Who Gets What?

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Monday, June 25, 2012

Heirloom tomatoes at the Ft. Greene Farmers' Market. Anybody got a light? (Amy Eddings/WNYC)

Kenneth Feinberg has overseen funds to compensate victims of 9/11 and the BP oil spill. On today’s show he talks about when and how victims should be compensated. One man shares the story of his remarkable journey from war-torn Ethiopia to Australia. Director Beate Arnestad talks about “Silenced Voices,” her film about a Sri Lankan journalist who was gunned down in broad daylight, and we’ll be joined by his widow. Pierre Desrochers explains why the locavore movement may actually distract us from other serious global food issues.

Kenneth Feinberg on Who Gets What

Lawyer Kenneth Feinberg discusses the practical and philosophical problems of using money as a way to address wrongs and reflect individual worth. In Who Gets What: Fair Compensation after Tragedy and Financial Upheaval, he draws on his experiences with some of the most complex legal disputes of the past three decades, including Agent Orange, the closing of the Shoreham Nuclear Plant, and 9/11.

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Tewodros Fekadu: No One's Son

Eritrean-born activist, filmmaker, and writer Tewodros Fekadu talks about growing up in the midst of the Ethiopian–Eritrean Civil War. He was abandoned, survived famine, and moved from the orphanages to streets of Addis Ababa. He tells his story in his memoir, No One’s Son: The Remarkable True Story of a Defiant African Boy and his Bold Quest for Freedom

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“Silenced Voices”

Beate Arnestad, director of “Silenced Voices,” and Sonali Samarasinghe, one of the film’s subjects, discuss the film, which tells the story of Sri Lankan journalist Lasantha Wickrematunge, who was gunned down by eight men in broad daylight in Colombo. His wife, Sonali Samarasinghe, was forced to leave the country by the government. Sri Lanka is one of the most dangerous countries in the world for journalists. According to official sources, nearly 25 journalists have been killed there since 1992, at least 10 of whom were targeted by suspected government or opposition Tamil Tiger forces. “Silenced Voices,” will be shown as part of the Human Rights Watch Film Festival at Film Society of Lincoln Center’s Walter Reade Theater.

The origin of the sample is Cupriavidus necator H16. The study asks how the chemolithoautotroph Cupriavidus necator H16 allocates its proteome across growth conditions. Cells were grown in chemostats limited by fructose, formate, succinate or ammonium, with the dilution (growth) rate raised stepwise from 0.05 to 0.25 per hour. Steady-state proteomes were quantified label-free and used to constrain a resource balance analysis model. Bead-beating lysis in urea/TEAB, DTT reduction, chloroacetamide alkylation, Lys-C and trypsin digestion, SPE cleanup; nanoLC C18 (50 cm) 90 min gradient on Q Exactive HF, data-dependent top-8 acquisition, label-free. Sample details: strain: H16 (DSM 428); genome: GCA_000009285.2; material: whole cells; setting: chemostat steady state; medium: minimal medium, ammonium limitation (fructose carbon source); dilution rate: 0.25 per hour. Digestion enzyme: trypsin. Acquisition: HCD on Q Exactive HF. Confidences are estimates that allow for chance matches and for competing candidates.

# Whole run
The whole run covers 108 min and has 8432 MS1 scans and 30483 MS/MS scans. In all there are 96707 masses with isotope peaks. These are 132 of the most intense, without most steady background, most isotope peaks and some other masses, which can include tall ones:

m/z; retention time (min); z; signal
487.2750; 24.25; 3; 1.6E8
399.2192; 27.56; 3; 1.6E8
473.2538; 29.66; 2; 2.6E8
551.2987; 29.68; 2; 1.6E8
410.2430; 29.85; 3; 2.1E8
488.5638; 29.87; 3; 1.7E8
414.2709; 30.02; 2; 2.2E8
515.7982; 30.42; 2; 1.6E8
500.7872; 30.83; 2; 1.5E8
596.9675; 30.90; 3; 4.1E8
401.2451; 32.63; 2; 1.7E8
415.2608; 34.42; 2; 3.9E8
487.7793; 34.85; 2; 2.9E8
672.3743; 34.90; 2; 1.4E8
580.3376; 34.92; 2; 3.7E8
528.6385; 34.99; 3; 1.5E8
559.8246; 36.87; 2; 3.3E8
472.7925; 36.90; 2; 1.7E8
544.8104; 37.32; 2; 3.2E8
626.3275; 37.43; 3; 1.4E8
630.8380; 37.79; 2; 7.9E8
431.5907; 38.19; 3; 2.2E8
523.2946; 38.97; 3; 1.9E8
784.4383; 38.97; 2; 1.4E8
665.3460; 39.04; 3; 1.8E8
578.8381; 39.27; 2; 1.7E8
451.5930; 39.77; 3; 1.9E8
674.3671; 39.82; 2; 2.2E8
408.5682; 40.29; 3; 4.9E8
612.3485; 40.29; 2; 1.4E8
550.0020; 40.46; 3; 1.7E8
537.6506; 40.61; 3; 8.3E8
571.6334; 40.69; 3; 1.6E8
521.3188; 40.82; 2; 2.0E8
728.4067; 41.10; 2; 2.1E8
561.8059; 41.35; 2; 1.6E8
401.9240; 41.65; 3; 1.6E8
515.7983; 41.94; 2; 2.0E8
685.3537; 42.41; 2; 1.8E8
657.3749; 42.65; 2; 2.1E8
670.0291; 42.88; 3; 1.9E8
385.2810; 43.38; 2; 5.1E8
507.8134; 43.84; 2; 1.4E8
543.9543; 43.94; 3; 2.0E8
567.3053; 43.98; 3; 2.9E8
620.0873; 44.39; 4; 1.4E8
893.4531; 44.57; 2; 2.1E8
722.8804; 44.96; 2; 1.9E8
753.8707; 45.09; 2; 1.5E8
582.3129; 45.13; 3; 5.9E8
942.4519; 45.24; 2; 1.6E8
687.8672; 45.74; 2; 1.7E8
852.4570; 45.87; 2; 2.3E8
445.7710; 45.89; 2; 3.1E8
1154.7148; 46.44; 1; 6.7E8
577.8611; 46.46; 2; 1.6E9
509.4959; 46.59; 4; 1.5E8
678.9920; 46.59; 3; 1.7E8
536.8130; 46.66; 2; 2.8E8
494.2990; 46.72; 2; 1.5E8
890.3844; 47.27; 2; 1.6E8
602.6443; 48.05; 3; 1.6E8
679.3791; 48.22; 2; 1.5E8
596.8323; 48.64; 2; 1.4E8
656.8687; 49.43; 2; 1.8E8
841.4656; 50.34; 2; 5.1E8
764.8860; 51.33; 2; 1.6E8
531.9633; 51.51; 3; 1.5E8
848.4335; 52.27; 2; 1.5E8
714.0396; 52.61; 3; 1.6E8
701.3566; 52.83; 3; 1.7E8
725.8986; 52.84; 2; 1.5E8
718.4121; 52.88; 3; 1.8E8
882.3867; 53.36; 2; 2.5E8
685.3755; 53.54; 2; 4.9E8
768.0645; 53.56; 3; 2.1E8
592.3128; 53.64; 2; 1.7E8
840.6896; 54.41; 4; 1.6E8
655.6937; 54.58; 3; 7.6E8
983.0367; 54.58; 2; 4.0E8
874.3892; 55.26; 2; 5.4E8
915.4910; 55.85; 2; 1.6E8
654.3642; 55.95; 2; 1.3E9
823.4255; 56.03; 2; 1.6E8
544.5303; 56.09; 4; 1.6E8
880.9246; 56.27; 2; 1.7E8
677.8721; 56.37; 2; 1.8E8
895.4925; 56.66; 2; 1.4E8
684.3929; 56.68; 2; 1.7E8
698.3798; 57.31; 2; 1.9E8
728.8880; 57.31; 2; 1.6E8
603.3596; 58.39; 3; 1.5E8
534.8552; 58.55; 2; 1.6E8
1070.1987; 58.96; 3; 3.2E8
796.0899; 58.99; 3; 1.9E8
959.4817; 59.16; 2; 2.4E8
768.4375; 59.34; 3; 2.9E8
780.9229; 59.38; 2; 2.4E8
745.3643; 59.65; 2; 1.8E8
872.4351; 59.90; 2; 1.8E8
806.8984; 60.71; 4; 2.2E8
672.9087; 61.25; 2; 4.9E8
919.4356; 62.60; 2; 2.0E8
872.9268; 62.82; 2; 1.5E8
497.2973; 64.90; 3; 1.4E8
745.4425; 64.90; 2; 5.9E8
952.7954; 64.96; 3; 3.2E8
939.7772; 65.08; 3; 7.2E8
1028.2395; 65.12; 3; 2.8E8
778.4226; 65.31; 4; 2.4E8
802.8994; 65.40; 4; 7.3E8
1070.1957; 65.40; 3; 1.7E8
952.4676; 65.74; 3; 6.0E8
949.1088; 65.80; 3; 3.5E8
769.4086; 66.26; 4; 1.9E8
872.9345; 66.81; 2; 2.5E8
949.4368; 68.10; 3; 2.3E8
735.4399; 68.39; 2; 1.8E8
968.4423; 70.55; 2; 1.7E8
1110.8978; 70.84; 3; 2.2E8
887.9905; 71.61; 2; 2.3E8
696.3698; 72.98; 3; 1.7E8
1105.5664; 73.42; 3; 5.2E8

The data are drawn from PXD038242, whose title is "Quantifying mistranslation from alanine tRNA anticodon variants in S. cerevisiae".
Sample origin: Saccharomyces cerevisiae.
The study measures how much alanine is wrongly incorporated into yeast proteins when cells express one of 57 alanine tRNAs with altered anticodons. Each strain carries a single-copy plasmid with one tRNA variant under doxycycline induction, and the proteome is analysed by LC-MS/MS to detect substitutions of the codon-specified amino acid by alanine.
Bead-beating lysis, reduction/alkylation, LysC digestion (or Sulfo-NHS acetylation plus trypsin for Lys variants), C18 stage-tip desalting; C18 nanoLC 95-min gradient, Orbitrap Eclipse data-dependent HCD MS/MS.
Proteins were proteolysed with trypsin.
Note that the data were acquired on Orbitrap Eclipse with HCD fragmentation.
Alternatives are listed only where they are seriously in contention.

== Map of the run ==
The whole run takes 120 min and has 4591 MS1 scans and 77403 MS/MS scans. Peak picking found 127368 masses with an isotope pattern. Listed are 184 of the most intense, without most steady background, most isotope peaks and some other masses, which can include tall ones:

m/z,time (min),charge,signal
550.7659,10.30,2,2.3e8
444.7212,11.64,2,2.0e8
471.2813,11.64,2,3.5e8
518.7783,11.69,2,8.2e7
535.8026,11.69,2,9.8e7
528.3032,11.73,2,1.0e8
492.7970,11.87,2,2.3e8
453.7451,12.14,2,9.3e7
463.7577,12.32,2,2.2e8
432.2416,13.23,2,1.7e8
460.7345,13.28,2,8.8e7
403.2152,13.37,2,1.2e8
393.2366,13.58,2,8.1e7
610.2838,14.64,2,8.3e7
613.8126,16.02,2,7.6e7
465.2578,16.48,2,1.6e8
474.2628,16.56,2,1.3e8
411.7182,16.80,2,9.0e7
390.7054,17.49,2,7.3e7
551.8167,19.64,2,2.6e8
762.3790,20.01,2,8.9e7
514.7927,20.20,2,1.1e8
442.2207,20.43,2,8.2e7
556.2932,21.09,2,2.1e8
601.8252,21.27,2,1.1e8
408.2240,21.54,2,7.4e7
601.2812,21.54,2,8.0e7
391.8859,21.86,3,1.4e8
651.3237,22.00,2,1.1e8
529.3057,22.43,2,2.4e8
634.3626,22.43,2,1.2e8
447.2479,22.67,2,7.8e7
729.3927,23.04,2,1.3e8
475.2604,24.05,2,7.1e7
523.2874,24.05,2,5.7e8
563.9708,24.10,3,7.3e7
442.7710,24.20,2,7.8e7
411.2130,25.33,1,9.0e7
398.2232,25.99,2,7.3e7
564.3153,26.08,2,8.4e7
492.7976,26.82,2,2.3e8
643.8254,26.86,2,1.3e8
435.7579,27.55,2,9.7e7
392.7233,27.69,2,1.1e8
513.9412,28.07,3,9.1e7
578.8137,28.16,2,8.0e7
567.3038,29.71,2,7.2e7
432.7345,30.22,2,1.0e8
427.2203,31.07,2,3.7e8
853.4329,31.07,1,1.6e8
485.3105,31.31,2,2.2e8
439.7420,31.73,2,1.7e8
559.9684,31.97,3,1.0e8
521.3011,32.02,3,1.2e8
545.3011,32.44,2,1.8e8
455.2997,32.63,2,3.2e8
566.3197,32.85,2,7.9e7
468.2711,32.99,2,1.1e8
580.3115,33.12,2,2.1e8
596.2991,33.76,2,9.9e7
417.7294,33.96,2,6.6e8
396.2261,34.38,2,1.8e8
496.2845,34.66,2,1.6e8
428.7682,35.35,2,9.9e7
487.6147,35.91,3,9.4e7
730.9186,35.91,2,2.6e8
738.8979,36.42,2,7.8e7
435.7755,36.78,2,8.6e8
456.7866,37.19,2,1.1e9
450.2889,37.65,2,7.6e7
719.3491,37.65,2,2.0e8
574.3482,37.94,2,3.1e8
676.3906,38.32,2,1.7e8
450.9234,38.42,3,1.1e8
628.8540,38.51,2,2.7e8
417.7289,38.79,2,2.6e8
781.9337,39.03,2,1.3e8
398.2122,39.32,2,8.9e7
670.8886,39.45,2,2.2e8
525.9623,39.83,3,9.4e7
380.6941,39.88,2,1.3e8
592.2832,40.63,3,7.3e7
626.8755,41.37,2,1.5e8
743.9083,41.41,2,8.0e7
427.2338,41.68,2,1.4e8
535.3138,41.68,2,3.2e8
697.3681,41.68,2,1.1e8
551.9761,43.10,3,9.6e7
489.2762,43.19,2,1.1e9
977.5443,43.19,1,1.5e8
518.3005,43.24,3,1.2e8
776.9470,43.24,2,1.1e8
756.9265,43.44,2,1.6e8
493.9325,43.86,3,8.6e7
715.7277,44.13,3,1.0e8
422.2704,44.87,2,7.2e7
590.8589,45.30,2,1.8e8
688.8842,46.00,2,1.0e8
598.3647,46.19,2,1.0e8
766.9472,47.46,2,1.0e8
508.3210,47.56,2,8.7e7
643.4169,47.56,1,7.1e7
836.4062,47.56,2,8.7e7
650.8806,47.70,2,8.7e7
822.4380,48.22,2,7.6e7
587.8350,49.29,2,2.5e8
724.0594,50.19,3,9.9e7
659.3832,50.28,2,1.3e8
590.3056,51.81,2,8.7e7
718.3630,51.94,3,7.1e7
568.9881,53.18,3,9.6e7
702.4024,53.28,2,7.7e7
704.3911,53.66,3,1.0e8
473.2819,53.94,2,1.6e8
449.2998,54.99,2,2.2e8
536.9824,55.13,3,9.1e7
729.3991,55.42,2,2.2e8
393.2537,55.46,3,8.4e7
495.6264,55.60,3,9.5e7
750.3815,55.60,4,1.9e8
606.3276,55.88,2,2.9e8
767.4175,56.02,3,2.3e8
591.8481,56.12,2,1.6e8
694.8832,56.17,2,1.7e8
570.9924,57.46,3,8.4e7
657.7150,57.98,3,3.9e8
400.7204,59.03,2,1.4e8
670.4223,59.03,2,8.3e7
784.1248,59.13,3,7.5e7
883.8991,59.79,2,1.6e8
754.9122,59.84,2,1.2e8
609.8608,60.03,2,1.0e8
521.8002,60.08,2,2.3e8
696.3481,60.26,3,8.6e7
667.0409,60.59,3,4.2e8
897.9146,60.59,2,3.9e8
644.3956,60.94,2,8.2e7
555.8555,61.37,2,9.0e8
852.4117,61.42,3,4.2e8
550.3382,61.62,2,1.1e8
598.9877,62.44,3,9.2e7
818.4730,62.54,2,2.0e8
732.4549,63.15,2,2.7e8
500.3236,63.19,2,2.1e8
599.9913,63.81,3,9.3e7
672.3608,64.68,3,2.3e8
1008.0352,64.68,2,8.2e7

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The Locavore’s Dilemma

Economic geographer Pierre Desrochers discusses the locavore movement, arguing that locavorism may be just a well-meaning marketing fad, or possibly a dangerous distraction from solving serious global food issues.  In The Locavore’s Dilemma: In Praise of the 10,000 Mile Diet, he and his co-author, policy analyst Hiroko Shimizu, explain the history, science, and economics of food supply.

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